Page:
Papa Joe Demonstrates the Very Best of Fatherhood


This story really inspires me.

Just a few weeks back, I had the privilege of watching a promotional DVD of a new movie called Unconditional. It’s based on a man named Papa Joe Bradford and his work with fatherless kids, and it’s really something. The more I learn about Papa Joe, the more I’m inspired. Check out these highlights from his life story:

Papa Joe grew up in great poverty and rarely heard from his father. Through his turbulent youth—experiencing many challenges and fighting a deadly kidney disease—he grew a heart for the poor and oppressed.

During his fight with kidney disease, Joe and his wife Denise experienced financial challenges and were forced to move into one ofNashville’s project communities. One morning, they found their neighbor, a little deaf girl, staring through the window of their front door. Denise gave her candy and the girl left, only to return with her brothers and sisters. Denise gave them all candy as well.

In a week’s time about fifty children came to Joe and Denise’s door. But it wasn’t just candy that the children wanted; they needed help in many important ways. With whatever Joe and Denise could obtain, they began to help these children with basic necessities, as well as with school work and emotional needs.

With a background in musical performance and orchestration, Joe and Denise began directing a choir of inner-city children—children like those in their own neighborhood. It was at one of these choir rehearsals, while the other children were eating, that a young girl with a swollen eye approached Joe. She had been hit by her angry, drug-addicted mother and was frightened and in pain.

Joe comforted her and prayed for her, and then the little girl’s sister saw this, came up to Joe and said, “Will you be my daddy?” Before he could answer, another little girl walked up and asked the same question, “Will you be my daddy?”

This continued as child after child surrounded Joe, asking sincerely, “Will you be my daddy?” Joe was deeply moved and embraced them all. That day he became “Papa Joe,” and he and Denise dedicated their lives to help children in need.

This story inspired the movie, which releases next Friday—September 21. You can watch the trailer right here:



I have actually had similar experiences, where teens or young adults have asked me to be their dad. And I know it’s not uncommon for this to happen with men who work with kids in areas where few fathers are around. Isn’t it interesting that even young children have a keen awareness of their need? Sometimes they jump at the opportunity to have a connection with a man who shows even a little bit of interest in their lives. They have a deep yearning for that regular interaction with a father figure.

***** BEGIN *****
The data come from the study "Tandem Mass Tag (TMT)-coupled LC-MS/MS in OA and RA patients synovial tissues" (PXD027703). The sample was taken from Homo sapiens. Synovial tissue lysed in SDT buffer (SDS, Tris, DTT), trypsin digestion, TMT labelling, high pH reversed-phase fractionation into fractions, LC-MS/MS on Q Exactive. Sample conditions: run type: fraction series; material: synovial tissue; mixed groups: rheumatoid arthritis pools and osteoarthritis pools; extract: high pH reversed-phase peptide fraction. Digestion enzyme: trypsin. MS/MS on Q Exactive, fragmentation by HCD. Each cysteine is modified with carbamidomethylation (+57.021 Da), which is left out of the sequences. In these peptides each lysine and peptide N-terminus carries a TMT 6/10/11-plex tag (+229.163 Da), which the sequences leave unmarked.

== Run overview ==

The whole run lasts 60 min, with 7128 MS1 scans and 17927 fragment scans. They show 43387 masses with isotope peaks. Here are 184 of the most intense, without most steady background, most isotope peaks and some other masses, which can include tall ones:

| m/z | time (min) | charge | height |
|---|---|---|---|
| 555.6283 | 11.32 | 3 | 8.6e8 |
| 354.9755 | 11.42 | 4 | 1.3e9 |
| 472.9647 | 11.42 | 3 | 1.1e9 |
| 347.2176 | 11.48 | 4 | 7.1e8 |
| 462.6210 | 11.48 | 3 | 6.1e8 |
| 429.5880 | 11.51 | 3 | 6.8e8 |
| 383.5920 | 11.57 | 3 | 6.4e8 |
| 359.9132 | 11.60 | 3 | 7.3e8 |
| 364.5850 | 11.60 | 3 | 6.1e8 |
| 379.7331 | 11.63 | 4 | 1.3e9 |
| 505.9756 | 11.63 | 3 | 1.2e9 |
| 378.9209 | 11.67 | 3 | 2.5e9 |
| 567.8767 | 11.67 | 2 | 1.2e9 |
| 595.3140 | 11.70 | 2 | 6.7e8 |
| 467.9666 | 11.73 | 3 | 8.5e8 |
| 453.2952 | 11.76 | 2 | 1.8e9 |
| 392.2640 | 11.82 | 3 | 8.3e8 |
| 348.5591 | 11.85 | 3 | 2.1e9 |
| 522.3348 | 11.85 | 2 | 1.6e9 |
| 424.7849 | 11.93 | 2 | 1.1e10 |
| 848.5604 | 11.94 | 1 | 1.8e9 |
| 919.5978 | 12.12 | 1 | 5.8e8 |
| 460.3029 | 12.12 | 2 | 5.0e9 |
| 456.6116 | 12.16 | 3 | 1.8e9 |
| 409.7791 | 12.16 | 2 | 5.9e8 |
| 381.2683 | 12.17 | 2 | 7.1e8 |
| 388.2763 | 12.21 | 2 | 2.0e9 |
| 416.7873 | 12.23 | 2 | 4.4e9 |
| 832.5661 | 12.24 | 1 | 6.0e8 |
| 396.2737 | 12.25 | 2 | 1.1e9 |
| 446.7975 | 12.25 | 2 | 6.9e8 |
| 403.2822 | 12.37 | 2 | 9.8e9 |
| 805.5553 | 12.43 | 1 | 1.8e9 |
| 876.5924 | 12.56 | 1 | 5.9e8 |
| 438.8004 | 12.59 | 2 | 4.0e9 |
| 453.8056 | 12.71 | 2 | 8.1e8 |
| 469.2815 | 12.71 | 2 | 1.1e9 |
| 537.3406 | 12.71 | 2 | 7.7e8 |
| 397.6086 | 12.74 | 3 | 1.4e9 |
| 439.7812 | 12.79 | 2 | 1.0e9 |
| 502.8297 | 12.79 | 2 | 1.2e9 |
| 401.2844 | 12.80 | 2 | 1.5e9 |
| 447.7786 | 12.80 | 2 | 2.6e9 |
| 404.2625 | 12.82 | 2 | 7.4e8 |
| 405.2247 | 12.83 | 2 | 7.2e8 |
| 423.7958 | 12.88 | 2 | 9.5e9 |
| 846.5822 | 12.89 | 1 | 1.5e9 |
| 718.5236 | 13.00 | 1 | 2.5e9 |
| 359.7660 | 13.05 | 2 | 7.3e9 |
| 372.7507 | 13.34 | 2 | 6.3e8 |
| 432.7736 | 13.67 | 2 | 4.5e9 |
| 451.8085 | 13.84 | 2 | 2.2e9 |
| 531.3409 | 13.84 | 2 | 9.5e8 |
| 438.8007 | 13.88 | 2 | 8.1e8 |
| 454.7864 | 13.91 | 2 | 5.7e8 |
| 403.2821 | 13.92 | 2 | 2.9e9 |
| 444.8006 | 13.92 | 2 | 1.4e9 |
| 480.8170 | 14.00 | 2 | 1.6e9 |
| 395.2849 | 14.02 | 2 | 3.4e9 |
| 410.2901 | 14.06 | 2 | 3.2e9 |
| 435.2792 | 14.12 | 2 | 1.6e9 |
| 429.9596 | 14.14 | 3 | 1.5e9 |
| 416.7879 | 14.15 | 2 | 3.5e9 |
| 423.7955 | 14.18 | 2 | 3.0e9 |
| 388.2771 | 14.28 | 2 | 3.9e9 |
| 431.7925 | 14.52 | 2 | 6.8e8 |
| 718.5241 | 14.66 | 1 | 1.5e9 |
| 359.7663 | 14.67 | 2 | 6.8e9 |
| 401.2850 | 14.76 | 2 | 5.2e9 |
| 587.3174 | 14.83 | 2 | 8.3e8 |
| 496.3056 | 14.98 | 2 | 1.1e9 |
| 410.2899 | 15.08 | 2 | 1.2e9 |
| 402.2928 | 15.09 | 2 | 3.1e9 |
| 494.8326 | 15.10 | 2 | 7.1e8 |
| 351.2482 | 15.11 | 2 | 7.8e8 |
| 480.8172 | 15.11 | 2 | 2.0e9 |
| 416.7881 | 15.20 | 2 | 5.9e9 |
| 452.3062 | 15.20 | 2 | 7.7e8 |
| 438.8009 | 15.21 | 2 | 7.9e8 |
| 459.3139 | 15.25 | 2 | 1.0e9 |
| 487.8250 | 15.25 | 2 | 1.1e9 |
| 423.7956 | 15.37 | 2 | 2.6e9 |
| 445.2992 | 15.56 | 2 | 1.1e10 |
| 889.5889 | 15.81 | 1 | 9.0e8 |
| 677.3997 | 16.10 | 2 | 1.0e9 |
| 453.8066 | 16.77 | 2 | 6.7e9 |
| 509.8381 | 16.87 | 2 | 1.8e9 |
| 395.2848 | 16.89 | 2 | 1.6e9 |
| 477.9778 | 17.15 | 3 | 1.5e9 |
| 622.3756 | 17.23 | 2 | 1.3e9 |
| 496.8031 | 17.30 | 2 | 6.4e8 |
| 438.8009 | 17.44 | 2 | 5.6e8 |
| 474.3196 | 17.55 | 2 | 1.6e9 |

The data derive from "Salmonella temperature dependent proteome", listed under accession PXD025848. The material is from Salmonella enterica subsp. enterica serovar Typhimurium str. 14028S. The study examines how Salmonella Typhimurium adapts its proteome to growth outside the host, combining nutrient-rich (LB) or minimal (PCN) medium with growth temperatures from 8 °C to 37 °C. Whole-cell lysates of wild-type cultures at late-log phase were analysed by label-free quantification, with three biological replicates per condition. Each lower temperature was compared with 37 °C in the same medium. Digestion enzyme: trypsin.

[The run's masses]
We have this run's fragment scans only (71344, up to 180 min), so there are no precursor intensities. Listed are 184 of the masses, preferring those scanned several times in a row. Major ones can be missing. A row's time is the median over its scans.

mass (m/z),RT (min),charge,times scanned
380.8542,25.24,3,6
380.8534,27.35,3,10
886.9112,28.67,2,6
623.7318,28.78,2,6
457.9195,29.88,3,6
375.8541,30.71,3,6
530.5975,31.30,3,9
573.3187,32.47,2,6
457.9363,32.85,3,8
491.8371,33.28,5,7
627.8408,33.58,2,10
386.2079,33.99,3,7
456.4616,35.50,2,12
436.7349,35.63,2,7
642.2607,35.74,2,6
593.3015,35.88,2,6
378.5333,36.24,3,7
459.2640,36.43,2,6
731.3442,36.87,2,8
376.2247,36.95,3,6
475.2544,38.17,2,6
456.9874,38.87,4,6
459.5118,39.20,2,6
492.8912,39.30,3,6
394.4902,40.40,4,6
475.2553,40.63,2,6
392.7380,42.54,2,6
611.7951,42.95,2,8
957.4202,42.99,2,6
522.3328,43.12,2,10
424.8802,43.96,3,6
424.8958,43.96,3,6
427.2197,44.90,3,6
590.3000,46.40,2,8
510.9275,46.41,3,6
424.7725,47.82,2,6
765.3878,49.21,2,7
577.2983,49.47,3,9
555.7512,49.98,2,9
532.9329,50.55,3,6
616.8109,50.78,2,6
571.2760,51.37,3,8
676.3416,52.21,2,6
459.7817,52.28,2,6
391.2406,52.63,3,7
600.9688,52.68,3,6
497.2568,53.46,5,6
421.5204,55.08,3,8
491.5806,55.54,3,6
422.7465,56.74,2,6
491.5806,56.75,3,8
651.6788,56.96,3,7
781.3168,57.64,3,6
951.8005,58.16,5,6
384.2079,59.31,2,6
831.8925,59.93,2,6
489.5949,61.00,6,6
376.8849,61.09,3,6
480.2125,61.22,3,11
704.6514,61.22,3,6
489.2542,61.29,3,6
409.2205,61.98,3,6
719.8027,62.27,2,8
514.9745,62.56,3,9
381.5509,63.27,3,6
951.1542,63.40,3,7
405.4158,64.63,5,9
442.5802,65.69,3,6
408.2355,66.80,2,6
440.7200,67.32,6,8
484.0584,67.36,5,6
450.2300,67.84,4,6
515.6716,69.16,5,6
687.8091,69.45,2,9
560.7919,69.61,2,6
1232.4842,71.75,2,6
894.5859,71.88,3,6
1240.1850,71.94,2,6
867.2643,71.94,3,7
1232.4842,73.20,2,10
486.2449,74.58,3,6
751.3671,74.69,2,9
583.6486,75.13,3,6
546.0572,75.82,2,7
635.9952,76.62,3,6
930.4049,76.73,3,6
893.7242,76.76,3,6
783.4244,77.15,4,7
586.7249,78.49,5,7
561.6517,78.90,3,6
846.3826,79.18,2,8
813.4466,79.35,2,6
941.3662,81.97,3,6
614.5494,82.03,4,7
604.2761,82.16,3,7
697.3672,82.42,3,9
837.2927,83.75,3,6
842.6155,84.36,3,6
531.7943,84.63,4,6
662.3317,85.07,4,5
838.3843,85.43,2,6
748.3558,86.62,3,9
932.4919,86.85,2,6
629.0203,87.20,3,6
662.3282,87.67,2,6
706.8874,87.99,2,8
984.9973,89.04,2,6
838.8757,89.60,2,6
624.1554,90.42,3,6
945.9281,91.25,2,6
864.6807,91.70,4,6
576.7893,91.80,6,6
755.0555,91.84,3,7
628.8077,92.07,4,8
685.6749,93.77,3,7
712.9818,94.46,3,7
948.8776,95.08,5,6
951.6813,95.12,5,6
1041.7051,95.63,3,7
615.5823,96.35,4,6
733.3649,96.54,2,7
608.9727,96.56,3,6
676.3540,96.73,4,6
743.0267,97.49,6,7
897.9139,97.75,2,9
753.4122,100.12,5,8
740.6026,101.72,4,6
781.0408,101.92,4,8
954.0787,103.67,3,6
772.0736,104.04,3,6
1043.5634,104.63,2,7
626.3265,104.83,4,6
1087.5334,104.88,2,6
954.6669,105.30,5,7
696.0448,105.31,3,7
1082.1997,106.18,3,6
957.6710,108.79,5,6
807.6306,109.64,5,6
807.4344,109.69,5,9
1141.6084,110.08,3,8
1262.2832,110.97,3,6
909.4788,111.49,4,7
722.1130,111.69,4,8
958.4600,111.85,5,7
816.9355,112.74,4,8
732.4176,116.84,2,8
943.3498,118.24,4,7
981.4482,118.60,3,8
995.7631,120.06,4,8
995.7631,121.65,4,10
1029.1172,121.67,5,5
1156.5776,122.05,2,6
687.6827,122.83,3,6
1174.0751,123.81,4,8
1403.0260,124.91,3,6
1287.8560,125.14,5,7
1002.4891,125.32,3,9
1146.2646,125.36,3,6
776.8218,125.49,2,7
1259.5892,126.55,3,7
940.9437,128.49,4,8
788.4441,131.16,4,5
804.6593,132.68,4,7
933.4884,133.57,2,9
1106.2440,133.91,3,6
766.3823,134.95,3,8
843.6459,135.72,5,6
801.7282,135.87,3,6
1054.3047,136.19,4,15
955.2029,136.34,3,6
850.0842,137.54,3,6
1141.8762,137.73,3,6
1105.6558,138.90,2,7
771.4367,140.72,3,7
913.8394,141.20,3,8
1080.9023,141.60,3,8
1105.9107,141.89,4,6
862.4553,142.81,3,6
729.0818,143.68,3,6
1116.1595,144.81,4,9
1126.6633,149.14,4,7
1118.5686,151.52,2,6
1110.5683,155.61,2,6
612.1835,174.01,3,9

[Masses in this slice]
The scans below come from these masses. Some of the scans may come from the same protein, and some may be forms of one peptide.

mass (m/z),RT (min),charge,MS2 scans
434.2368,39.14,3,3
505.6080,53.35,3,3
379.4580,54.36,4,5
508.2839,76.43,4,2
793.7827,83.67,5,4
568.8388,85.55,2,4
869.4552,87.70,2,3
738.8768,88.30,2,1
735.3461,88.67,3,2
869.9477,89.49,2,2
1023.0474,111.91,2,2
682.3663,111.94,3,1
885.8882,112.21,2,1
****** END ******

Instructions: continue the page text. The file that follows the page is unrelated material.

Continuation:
I encourage you to see this film. Even more than that, I challenge you to reach out. Be a daddy to a child in your sphere of influence who doesn’t know what it’s like to be affirmed and cared about by a grown man. Live out your positive, Championship Fathering conspicuously in your neighborhood, your children’s school, your church, and at your children’s events.

As Papa Joe so powerfully reminds us, good dads encourage other kids. We can make a difference even outside our own families, and there are children all around us who are looking for some of the good things we’ve got.

Consider a boy or girl you already know who has no connection with a dad: a wide-eyed pre-schooler, a sad third-grader, maybe a hardened teenager. Even if you can’t hear them, they are no doubt saying, “Will you be my daddy?”

Action Points for Dads on the Journey

  • Unconditional movieHelp spread the message about the importance of reaching out to fatherless kids. You can start by taking your friends to see Unconditional next weekend.
  • Make a point to be available to kids in your neighborhood who may need a father figure—and engage them. Be interested in what they do, and look for ways to affirm them for their developing character.
  • Get your whole family involved. Ask your children who they know that doesn’t have a dad, and think of ways you can include them in one of your family activities.
  • Be a father figure to many other kids at your child’s school by participating in our WATCH D.O.G.S. (Dads Of Great Students) program. (Many of those kids need a positive male influence.) If you didn’t see it, this week WATCH D.O.G.S. was featured on NBC Nightly News. Watch that video here.

What have you seen—or been part of—where men step up as father figures for children? Please join the discussion either below or on our Facebook page.


Carey CaseyCarey Casey is the CEO of the National Center for Fathering, a nonprofit organization dedicated to changing the culture of fathering in America by enlisting 6.5 million fathers who to make the Championship Fathering Commitment. NCF believes that every child needs a dad they can count on, and uses its resources to inspire and equip men to be the involved fathers, grandfathers and father figures their children need. Subscribe to his weekly email tip by clicking here: “Yes! I want tips on how to be a great dad who loves, coaches, mentors, and inspires my children.